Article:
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Supreme Court to Hold Hearing On Corporate Influence in Elections

On Wednesday September 9, all three branches of the federal government will be engaged in discussion of highly significant public policy issues. The President will...
September 9, 2009

On Wednesday September 9, all three branches of the federal government will be engaged in discussion of highly significant public policy issues. The President will address Congress on healthcare reform (see above) and the Supreme Court will hold a hearing that carries the potential for rewriting the nation's campaign finance laws.

The Supreme Court will be deciding whether disposing of one case requires overturning two decisions that said government has an interest in restricting the political activities and speech of corporations. The case pits a conservative group's scathing movie about Hillary Rodham Clinton against federal campaign finance laws.

The case will test the role of stare decisis -- the High Court's custom of standing by its previous decisions. Two previous decisions are involved: the court's 1990 decision in Austin v. Michigan Chamber of Commerce, in which it upheld a state law that said corporations could be barred from spending their profits to urge a candidate's election or defeat; and a 2003 decision upholding Congress's Bipartisan Campaign Reform Act, commonly known as the McCain-Feingold campaign finance law, in which the court ruled 5 to 4 that Congress may curtail corporate spending on advertising that mentions a candidate shortly before an election, even if it does not explicitly support or oppose that person.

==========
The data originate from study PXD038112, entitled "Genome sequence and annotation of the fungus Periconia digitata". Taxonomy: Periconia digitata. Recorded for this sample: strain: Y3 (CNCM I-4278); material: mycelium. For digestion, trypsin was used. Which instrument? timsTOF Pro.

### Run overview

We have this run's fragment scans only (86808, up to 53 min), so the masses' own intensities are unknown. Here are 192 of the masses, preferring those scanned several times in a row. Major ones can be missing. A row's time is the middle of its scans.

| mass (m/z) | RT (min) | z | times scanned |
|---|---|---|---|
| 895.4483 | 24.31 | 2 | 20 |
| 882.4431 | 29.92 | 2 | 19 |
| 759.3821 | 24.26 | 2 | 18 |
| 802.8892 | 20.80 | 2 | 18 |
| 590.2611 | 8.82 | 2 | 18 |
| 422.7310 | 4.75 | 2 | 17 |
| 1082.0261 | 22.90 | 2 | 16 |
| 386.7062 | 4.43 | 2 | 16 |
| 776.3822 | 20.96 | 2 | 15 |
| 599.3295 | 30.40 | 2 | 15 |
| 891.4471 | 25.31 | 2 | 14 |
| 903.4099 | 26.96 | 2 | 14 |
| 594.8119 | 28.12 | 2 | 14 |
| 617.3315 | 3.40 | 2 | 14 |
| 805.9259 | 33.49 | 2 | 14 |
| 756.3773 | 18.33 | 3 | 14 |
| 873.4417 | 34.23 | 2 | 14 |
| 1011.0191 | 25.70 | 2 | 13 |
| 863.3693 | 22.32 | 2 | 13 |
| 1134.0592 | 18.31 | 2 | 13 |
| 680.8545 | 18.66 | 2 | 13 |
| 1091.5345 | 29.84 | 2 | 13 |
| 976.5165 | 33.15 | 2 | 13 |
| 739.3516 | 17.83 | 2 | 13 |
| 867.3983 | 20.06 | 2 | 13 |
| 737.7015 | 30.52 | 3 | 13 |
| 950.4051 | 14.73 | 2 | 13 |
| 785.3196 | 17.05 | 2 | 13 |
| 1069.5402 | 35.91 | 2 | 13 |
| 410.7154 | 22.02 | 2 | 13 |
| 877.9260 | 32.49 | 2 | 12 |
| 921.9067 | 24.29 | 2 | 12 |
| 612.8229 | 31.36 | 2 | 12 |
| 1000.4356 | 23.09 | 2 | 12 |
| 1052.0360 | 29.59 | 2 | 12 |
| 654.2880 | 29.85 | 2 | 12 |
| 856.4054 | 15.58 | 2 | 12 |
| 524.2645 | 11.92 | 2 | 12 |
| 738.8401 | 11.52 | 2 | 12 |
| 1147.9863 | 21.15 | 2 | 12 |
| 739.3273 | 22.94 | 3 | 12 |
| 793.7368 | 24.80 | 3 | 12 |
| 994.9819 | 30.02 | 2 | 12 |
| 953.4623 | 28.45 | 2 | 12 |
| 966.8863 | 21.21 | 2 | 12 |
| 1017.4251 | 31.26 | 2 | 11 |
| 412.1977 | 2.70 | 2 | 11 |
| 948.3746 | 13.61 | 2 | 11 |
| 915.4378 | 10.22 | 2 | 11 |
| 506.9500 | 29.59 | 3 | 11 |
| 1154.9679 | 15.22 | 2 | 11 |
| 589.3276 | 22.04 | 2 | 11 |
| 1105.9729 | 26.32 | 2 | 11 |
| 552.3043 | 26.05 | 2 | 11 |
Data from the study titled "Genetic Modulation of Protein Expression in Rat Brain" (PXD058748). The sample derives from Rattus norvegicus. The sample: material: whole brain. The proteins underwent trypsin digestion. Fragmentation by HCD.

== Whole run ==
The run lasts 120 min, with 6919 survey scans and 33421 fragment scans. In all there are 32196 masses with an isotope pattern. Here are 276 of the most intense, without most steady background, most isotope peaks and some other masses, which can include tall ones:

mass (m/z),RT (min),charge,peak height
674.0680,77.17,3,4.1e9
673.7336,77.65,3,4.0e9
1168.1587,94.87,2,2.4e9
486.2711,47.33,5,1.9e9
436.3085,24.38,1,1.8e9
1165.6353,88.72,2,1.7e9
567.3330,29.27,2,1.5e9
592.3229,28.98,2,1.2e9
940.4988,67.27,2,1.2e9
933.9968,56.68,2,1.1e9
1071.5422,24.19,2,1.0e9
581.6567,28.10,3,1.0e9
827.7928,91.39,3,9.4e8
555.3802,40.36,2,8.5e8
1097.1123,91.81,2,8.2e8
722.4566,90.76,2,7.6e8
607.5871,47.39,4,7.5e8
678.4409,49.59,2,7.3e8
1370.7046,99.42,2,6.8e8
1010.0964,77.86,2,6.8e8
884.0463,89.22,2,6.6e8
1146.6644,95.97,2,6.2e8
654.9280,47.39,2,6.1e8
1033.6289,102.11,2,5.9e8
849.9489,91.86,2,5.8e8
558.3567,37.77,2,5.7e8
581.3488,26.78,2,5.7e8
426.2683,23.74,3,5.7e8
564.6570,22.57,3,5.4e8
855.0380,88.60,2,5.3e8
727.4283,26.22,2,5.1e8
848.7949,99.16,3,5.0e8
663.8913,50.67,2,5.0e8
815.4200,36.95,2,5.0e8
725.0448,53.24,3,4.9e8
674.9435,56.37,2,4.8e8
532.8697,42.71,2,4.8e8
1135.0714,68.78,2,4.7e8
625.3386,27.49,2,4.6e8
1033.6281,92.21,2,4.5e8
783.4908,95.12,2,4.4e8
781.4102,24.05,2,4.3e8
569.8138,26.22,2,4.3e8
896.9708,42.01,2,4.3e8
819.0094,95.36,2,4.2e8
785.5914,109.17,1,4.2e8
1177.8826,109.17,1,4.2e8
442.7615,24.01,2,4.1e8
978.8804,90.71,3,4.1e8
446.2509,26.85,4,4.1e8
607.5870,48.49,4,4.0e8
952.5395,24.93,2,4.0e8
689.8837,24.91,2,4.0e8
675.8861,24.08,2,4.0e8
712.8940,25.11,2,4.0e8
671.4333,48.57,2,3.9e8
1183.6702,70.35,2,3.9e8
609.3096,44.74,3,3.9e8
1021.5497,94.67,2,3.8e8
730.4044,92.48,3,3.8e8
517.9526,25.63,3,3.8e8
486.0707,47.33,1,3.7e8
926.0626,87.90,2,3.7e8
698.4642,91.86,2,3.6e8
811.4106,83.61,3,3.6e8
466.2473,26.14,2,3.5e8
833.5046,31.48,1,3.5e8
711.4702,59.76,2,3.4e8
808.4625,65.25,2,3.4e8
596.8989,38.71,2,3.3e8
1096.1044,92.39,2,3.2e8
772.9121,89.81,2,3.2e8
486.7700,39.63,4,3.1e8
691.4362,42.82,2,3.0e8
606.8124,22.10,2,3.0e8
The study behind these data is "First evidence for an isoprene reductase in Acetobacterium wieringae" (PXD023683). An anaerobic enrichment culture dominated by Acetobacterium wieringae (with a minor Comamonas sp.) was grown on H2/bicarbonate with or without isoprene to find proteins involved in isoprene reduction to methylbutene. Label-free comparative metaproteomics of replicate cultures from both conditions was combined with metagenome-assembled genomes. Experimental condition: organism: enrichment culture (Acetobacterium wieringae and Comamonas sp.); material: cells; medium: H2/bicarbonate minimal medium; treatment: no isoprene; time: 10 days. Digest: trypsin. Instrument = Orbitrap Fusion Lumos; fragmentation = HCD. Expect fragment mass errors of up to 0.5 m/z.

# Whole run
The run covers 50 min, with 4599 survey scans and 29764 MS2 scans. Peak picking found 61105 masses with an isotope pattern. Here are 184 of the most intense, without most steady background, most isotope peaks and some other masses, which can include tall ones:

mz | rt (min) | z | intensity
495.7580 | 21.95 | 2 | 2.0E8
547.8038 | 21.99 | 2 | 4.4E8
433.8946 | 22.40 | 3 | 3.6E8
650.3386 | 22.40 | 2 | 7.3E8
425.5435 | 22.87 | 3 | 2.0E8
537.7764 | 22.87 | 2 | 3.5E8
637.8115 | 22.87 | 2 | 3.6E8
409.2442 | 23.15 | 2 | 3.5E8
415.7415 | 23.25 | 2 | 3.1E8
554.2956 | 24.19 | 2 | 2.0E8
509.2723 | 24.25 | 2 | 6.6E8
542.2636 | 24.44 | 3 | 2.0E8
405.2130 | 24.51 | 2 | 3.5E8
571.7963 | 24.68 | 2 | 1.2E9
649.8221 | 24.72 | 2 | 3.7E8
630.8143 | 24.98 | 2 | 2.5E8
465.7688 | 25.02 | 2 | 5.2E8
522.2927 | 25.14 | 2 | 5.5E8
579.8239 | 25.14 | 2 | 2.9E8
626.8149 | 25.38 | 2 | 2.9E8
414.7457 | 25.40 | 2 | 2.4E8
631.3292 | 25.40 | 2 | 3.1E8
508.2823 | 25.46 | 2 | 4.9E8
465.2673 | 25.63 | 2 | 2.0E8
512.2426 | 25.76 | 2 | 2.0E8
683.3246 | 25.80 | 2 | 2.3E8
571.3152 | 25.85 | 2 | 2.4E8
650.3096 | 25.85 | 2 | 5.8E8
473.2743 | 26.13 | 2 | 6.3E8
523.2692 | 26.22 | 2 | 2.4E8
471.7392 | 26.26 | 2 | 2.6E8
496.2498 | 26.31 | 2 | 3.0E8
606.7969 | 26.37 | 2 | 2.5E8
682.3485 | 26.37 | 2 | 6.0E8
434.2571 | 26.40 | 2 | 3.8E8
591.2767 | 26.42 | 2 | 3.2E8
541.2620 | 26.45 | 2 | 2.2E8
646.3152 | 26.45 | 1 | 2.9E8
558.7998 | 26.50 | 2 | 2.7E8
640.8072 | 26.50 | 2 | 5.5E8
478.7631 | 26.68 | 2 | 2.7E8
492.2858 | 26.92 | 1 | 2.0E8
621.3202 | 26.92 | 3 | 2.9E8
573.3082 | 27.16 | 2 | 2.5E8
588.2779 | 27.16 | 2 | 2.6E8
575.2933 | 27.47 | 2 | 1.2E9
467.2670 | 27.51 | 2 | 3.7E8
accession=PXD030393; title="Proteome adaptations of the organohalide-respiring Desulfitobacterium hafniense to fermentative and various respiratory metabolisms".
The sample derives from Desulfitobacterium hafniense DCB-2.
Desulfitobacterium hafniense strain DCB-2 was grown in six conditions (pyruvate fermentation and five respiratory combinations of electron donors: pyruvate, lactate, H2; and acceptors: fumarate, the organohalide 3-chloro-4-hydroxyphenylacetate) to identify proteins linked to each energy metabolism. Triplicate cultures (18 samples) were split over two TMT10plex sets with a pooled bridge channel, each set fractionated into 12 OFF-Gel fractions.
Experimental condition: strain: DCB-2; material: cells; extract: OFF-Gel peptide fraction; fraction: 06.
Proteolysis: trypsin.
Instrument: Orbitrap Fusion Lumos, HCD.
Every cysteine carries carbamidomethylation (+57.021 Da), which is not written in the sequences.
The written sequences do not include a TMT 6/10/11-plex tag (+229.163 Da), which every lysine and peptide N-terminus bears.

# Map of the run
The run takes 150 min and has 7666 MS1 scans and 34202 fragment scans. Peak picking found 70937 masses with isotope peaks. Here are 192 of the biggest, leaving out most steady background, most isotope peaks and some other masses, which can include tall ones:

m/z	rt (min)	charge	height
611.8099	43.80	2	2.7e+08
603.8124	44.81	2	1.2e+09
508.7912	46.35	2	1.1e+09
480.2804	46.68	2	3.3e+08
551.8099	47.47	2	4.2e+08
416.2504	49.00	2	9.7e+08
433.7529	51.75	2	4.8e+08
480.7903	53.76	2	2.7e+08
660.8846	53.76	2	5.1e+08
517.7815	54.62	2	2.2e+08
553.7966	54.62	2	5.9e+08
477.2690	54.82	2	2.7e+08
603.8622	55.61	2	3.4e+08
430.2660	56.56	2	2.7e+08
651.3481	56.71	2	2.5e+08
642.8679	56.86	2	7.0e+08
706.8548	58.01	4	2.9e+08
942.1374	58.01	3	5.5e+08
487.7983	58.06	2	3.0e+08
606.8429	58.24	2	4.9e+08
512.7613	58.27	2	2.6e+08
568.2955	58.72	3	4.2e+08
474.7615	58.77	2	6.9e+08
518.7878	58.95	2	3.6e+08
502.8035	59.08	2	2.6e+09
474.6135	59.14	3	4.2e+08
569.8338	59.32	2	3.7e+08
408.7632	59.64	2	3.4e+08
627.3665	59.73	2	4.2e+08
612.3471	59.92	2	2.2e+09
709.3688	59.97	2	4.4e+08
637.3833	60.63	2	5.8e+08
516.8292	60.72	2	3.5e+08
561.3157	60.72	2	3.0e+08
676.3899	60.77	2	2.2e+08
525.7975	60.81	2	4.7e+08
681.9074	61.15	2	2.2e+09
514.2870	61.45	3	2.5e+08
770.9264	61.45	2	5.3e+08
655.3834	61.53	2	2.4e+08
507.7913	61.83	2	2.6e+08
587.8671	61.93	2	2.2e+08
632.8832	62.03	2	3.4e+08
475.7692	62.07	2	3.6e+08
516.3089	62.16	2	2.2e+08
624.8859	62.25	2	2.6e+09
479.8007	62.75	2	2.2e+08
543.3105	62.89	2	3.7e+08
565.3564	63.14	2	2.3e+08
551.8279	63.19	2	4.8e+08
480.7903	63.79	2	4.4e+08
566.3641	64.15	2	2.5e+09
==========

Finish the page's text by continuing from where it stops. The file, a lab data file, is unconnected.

Three current justices -- Antonin Scalia, Anthony M. Kennedy and Clarence Thomas -- have said Austin should be overturned, and all three said in McConnell v. FEC that McCain-Feingold violates the Constitution's guarantee of free speech. Those who favor the restrictions said the recognition that government may treat corporations and individuals differently when it comes to political spending dates back more than 100 years, to the administration of Theodore Roosevelt.

What It Means to Agents:  If the court upholds current laws and does not reverse its previous decisions, there will be no impact. However, the court could either partially or fully overturn its previous precedents. Currently, corporations can influence elections through corporate PACs and contributions made by individuals, such as officers and employees. Overturning the ban on corporate contributions would grant corporations equal status as individuals under the Constitution for the purpose of influencing our nation's political process, thereby significantly increasing that influence. Arguably, that could decrease the relative influence of individuals. Such a change to our nation's political process would be monumental.